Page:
Thursday, September 9, 2010
The Diamond Secret by Suzanne Weyn
Nadya has no past - and no future. After being turned out of a Russian mental asylum with no family or money - or memory - to think of, she was picked up by Mrs. Zolokov, who worked at The Happy Comrades' Tavern. Now she's been there for some time, working as Mrs. Zolokov's tavern maid. She still cannot remember her past, nor does she want to. One day, two men show up at the tavern. Ivan is a cold-hearted, tired, runaway Bolshevik soldier; Sergei, a former count. After some questioning, they offer to take her along with them - to Paris. They tell her they are private investigators, looking for the long-lost granddaughter of a wealthy woman in Paris, and they believe they've found her in Nadya. Wanting to get away from Mrs. Zolokov and desiring a family who would take her in as their own, Nadya agrees to follow Ivan and Sergei to Paris to see if she is the long-lost granddaughter the old countess has been looking for.
But there are a few things Nadya doesn't know. For one, Ivan and Sergei are con men. They don't really think Nadya is the granddaughter they are looking for, only that she looks like her. This granddaughter is going to bring them a lot of money - for she is Anastasia Romonov, the last Grand Duchess of Russia. And as Ivan and Nadya begin falling in love, Ivan realizes he must make a choice - and learn to do the right thing, no matter how hard.
I was happy with this book, as much as I was disappointed. I enjoyed it for what it was (it only took me a few hours, too, which was a relief amongst the many classics I'm reading), but it had several flaws. A few of them are:
One - the characters were underdeveloped and immature. Nadya had a temper that flared up at the most random times, which cut off the flow of the story. Ivan, too, was a confusing character. You never really knew what he wanted and why.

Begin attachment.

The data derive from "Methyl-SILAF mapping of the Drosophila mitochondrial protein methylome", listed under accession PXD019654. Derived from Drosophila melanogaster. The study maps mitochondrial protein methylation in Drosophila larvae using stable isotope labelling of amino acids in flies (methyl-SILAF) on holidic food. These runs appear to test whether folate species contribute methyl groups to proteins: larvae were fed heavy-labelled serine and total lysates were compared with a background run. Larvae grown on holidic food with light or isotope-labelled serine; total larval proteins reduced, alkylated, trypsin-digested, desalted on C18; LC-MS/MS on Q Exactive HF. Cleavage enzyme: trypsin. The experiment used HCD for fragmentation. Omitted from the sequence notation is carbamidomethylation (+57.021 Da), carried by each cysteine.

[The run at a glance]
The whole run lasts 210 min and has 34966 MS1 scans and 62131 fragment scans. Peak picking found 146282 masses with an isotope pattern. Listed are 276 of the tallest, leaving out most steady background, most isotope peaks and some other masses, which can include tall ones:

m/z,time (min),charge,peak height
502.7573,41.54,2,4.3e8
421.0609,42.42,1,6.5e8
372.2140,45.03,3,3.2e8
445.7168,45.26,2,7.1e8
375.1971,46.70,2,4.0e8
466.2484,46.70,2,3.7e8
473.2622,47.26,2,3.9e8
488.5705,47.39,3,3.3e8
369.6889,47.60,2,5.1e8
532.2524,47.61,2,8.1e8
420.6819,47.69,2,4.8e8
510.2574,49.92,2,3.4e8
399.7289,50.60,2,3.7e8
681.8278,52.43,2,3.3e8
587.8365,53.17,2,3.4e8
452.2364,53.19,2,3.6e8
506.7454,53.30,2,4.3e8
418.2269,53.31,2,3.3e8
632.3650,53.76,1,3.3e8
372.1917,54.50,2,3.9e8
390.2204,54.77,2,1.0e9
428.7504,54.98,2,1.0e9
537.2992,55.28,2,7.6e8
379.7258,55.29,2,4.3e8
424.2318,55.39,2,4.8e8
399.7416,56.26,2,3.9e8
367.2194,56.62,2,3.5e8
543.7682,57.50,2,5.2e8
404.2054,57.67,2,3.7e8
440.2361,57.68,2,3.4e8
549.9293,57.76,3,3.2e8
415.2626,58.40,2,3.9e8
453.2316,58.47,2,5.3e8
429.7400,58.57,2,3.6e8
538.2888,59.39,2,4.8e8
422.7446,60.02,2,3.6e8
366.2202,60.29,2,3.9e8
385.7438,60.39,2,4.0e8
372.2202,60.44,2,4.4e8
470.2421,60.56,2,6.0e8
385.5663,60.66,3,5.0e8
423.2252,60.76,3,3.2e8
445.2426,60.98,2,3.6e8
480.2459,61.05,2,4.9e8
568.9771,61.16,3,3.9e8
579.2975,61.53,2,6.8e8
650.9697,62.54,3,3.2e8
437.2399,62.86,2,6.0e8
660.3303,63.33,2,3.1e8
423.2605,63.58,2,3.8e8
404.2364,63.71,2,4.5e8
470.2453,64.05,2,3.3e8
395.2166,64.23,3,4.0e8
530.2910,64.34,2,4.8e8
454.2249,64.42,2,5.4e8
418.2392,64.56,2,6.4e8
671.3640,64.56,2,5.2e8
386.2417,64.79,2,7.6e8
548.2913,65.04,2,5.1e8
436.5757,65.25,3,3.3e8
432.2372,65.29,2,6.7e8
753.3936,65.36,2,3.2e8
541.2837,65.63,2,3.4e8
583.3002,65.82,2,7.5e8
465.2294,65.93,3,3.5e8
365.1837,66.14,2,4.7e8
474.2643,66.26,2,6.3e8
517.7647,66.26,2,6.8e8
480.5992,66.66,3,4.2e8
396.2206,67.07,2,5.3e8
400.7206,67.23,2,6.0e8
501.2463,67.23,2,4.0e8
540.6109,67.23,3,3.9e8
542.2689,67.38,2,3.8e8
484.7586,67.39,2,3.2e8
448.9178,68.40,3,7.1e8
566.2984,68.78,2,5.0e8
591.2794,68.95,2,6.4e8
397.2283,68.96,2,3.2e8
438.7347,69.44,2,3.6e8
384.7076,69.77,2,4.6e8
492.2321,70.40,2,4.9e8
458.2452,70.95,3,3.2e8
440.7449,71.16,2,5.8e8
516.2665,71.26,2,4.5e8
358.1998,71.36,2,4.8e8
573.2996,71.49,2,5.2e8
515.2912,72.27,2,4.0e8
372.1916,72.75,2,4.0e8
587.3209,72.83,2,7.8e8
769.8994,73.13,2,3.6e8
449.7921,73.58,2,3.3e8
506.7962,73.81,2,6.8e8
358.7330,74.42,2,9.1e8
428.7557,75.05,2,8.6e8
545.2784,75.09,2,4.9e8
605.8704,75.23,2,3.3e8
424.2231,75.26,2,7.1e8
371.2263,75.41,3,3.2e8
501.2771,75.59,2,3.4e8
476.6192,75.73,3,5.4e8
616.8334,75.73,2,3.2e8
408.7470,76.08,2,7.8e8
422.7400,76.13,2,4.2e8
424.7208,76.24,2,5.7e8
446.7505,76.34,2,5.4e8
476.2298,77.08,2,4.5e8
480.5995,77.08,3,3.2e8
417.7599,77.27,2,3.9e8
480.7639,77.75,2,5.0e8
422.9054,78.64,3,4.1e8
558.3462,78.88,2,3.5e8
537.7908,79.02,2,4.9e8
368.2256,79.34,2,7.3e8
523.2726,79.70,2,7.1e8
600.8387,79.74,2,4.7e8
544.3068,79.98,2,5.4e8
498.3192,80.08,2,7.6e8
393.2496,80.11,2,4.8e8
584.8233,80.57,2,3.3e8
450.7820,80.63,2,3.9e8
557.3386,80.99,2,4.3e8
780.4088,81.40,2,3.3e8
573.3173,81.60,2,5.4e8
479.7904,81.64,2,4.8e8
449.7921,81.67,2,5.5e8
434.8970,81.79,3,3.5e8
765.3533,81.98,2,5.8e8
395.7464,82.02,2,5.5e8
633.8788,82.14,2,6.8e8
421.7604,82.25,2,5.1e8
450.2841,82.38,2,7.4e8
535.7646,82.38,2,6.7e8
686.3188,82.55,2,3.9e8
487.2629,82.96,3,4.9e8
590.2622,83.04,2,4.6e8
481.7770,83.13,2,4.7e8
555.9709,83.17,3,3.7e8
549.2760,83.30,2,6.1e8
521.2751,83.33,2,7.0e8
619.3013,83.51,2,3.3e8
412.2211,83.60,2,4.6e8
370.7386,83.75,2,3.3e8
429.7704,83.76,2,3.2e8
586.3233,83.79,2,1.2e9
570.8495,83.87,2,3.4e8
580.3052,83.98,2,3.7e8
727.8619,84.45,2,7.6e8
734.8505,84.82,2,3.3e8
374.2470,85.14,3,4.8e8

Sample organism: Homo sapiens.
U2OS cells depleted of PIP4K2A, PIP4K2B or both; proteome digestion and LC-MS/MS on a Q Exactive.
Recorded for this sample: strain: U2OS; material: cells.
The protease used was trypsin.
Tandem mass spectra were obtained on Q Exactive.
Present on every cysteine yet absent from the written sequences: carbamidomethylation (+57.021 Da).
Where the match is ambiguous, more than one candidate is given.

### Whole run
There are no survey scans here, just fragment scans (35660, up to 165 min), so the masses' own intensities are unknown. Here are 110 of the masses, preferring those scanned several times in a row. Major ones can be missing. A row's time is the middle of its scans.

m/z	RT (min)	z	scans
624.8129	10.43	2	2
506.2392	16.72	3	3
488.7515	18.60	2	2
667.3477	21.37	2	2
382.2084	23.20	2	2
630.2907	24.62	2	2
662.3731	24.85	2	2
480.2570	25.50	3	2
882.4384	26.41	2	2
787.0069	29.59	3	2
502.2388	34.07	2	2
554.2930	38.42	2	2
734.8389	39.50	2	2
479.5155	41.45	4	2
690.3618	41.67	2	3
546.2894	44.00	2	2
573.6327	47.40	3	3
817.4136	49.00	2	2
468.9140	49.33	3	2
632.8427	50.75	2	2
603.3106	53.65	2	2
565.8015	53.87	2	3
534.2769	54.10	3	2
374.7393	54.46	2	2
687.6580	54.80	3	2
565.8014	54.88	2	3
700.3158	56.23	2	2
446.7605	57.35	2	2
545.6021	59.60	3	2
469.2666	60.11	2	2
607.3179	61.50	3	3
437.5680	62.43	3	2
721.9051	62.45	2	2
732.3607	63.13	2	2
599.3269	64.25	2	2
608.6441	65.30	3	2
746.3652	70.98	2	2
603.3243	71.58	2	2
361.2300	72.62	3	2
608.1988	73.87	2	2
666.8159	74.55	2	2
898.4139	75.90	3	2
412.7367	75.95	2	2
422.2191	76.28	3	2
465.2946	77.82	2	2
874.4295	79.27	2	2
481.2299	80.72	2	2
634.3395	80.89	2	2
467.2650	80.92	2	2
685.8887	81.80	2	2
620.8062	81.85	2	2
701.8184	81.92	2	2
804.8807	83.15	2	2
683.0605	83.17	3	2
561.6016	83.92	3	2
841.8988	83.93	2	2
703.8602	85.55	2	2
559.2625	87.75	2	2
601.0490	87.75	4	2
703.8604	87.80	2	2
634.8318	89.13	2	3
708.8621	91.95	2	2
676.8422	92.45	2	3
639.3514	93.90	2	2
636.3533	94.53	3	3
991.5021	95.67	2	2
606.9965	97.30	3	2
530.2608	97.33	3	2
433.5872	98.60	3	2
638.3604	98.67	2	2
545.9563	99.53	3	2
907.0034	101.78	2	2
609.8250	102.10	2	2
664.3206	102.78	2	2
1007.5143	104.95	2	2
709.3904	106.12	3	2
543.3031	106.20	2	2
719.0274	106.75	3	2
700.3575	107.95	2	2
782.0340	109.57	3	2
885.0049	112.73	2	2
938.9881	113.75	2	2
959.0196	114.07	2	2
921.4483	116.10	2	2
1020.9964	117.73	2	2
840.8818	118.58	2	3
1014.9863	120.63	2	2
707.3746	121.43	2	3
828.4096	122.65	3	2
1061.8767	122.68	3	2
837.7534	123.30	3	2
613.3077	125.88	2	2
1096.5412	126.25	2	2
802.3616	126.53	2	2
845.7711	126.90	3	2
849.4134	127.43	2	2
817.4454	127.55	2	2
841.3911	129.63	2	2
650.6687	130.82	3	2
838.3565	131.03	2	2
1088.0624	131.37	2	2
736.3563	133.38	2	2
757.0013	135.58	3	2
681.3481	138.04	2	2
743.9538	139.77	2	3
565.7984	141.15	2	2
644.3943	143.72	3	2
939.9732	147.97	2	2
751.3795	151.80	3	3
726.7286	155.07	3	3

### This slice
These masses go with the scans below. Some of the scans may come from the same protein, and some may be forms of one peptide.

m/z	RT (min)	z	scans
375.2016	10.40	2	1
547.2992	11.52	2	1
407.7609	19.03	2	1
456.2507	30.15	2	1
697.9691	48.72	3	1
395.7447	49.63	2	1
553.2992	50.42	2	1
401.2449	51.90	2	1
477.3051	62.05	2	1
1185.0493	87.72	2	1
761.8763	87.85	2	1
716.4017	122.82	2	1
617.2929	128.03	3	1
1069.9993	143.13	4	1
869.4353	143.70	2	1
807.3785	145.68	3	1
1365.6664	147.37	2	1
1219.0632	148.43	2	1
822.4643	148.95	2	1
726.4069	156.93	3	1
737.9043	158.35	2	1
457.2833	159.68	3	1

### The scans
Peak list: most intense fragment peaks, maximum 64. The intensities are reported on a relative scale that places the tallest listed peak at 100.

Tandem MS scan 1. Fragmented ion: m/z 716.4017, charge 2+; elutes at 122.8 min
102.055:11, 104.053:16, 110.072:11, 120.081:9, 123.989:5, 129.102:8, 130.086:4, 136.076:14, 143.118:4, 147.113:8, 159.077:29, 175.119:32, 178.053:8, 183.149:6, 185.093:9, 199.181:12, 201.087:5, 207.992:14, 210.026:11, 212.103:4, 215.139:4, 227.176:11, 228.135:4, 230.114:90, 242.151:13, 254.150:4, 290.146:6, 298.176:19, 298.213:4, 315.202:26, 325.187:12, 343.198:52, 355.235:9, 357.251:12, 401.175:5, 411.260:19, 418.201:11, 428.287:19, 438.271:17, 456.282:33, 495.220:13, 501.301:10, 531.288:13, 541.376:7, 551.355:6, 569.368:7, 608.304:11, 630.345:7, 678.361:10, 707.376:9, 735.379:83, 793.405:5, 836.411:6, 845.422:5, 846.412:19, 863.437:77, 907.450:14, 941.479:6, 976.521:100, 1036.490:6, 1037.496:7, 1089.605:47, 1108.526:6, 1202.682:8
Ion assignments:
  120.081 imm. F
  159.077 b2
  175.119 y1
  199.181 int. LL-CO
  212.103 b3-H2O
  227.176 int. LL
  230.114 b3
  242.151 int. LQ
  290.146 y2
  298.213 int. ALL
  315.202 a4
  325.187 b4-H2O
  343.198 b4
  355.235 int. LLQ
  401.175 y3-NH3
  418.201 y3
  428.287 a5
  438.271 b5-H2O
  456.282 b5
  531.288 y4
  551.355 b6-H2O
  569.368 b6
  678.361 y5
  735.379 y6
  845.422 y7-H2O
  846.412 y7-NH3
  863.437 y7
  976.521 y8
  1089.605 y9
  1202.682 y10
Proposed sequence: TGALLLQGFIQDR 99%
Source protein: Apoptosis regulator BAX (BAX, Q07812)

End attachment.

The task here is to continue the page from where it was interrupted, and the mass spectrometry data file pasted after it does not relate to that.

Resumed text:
Two - the love story was choppy and slightly unresolved. Ivan's feelings for Nadya are up in the air the whole time. In fact, their love story is so thrown together and choppy that I can't really say when they first started falling in love. In fact, his first affections for her, and vice versa, aren't even shown. And when they are finally together, there is no explanation of why they treated each other the way they did...
and that brings me to my third flaw - the form of the novel. I felt like a lot of it was seperate chapters that were merely thrown together when it was time to publish the book. There were hasty explanations for certain actions of the characters after the fact, when it would have been much more smooth and interesting to build up the reason beforehand. Her writing itself wasn't too bad; that, and the fact that I am extremely fascinated with Anastasia Romonov's story, kept me into the book. If it had been written badly and I hadn't cared about the characters, I would have put the book down early on. I did care about the characters, however, despite the many flaws in the way Suzanne Weyn built them (or rather threw them together). Ever since I first read about the Russian revolution, I've often wondered whether or not Anastasia managed to escape. In fact, I've hoped she did. Therefore, in this story, I wanted her to escape, find her grandmother, fall in love, and live a normal life.
And don't get me wrong. Like I said before, I enjoyed this book for what it was. It had it's moments, yes, and big flaws that almost anyone can recognize, but it was a good story, and made me smile, laugh, and feel for the characters. I would recommend it to someone looking for an easy and fun read. Because that's exactly what it was.